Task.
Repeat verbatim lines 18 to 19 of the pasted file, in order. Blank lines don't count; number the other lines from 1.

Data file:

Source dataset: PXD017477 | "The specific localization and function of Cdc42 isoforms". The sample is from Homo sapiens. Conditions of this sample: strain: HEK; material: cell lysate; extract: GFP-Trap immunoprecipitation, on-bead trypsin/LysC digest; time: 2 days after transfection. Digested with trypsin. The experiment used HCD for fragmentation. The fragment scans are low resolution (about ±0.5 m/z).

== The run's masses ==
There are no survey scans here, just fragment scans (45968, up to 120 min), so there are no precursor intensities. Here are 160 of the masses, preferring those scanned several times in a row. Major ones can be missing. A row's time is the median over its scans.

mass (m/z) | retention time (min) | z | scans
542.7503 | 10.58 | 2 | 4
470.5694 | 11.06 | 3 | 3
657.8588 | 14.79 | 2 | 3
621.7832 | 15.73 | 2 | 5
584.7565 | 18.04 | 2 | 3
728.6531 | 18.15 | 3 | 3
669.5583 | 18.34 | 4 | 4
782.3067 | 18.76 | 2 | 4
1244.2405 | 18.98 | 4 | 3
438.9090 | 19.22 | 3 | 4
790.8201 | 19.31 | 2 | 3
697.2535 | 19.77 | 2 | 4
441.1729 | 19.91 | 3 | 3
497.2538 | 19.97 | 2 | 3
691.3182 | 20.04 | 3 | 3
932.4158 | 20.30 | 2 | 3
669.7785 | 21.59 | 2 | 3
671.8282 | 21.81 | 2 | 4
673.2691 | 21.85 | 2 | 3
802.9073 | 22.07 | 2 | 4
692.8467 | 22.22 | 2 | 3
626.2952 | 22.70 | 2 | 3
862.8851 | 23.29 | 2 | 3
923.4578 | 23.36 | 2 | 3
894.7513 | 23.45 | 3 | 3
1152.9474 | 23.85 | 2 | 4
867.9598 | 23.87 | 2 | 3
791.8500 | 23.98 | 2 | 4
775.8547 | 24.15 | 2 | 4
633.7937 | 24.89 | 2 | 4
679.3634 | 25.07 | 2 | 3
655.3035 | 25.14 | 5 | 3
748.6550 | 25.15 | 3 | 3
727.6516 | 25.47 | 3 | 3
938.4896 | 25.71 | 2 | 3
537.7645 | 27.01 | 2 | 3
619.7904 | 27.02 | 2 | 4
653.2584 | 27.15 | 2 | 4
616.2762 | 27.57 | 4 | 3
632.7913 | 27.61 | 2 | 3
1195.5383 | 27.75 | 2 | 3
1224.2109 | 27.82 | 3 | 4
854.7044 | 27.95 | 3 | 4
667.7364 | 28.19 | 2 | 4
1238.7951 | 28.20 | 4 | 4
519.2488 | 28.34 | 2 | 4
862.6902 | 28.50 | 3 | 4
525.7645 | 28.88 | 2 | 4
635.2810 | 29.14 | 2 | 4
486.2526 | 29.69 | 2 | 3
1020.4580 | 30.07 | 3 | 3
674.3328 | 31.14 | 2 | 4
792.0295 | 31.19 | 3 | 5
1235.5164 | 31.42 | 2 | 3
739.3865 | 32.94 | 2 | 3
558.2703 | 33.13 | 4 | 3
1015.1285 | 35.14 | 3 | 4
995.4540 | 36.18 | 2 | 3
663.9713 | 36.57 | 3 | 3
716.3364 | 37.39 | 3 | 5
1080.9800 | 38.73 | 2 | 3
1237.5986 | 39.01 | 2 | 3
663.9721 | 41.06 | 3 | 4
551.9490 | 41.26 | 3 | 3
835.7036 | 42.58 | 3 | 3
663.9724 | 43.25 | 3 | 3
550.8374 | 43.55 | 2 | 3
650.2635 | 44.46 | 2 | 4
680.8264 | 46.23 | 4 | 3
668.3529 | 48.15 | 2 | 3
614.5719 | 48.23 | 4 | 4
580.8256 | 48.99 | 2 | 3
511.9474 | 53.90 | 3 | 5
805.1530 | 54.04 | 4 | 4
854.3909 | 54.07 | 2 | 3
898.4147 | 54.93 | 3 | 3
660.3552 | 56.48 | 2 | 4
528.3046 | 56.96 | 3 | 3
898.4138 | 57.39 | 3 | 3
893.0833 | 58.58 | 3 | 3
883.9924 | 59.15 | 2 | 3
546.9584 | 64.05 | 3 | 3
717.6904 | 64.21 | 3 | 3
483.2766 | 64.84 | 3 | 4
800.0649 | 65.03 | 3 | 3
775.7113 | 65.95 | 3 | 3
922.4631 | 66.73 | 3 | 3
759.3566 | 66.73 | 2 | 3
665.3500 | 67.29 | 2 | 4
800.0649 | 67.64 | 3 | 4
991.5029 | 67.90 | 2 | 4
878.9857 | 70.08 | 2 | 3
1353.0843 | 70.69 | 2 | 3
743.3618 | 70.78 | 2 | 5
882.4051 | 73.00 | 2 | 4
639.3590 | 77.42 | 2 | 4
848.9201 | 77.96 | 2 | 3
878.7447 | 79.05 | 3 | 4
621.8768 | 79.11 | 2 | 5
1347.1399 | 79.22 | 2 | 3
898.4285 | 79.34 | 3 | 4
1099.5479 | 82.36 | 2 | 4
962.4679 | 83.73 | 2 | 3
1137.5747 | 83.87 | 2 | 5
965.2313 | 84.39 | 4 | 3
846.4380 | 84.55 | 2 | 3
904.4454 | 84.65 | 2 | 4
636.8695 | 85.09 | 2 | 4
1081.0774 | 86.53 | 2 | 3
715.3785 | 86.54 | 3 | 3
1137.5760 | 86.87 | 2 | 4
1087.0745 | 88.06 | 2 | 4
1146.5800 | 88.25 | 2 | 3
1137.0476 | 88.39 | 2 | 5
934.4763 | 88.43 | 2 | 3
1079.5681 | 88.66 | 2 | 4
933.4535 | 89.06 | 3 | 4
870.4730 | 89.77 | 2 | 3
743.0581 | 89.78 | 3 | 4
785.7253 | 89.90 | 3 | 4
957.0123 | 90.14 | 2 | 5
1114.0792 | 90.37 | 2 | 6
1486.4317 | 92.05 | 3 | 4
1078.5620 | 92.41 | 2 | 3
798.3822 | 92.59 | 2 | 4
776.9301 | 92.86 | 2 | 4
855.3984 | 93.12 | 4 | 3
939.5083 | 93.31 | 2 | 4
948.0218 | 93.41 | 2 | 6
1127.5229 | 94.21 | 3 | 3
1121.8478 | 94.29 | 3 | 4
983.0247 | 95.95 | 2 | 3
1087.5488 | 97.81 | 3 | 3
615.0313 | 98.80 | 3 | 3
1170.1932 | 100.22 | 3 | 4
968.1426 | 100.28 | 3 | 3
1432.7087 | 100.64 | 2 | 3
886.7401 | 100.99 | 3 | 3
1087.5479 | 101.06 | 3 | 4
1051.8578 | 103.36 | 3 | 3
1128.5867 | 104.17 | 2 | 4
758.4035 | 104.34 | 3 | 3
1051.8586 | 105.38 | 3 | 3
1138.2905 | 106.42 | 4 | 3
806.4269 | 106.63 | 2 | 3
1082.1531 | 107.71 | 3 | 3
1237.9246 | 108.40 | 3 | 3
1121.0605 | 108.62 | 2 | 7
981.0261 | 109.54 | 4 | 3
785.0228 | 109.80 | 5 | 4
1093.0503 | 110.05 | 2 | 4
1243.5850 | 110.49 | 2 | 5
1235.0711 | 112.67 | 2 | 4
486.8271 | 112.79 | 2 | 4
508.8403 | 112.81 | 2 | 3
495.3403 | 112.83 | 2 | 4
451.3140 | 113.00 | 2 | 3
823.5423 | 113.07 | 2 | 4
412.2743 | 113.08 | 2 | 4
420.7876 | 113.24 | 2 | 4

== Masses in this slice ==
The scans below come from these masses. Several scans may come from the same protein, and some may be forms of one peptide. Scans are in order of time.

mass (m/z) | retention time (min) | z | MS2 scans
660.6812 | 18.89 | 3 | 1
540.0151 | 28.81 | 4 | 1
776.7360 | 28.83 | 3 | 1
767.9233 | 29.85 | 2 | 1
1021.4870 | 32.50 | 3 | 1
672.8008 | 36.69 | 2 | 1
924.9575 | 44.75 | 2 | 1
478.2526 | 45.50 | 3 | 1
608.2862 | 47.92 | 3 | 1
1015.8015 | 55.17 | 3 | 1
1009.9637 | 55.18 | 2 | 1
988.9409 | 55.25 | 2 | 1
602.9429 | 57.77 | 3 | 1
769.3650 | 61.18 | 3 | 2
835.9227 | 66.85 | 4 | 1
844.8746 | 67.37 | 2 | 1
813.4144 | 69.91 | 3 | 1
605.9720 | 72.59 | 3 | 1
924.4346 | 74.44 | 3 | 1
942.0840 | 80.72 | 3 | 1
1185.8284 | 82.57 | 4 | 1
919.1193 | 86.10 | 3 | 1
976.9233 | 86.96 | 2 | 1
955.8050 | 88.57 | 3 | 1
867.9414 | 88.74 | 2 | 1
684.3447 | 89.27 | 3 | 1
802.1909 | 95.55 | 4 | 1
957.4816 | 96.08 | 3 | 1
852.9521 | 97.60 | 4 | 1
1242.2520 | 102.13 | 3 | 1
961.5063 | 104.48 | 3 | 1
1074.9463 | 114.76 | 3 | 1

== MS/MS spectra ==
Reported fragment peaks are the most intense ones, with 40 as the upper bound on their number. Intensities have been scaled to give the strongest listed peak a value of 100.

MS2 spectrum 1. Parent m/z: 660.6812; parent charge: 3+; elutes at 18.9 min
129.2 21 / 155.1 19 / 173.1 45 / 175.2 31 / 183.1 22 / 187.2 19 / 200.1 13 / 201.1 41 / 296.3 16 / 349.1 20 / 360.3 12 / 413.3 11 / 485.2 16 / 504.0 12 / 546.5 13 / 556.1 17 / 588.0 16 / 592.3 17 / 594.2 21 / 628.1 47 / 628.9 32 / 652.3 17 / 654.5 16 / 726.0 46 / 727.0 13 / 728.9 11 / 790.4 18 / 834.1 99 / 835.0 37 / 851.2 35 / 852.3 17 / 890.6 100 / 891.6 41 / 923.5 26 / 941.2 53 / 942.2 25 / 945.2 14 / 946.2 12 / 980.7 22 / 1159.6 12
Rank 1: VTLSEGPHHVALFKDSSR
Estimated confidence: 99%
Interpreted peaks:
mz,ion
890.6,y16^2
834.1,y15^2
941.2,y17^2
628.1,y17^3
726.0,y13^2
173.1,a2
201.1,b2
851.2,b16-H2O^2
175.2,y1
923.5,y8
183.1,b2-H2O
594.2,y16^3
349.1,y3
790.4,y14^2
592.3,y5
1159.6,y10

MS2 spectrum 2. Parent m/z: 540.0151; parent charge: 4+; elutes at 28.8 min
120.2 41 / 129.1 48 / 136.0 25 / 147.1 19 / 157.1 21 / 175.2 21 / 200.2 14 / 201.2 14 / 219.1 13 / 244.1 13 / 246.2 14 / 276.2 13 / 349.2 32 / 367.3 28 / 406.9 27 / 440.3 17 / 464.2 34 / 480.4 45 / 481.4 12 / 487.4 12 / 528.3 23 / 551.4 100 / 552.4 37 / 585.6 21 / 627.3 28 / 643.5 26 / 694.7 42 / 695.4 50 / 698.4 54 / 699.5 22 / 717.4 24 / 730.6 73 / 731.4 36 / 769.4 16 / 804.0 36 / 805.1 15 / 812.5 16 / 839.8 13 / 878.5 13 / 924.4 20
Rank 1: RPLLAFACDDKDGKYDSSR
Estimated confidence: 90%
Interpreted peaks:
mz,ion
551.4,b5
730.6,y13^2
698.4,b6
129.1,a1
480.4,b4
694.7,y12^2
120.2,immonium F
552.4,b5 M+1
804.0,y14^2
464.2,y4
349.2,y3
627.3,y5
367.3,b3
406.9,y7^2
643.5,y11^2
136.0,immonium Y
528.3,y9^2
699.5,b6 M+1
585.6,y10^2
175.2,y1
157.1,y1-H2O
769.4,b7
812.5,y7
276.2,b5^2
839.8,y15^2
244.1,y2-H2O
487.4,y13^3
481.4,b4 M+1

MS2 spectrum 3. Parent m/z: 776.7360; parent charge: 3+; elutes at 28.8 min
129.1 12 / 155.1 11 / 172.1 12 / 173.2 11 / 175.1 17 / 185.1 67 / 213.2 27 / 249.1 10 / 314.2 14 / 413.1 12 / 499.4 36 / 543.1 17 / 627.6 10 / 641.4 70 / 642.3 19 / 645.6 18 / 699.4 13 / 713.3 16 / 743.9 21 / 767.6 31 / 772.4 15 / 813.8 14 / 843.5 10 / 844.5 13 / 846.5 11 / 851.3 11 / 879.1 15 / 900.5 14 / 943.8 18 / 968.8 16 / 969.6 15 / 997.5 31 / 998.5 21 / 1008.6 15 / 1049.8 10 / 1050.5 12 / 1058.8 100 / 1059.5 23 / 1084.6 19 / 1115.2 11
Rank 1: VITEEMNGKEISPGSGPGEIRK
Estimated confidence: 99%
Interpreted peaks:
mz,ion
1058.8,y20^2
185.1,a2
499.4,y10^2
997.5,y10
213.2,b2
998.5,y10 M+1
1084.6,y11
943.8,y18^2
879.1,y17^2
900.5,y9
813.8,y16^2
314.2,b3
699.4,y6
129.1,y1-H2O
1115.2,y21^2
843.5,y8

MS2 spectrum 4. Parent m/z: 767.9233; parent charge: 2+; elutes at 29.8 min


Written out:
497.2538 | 19.97 | 2 | 3
691.3182 | 20.04 | 3 | 3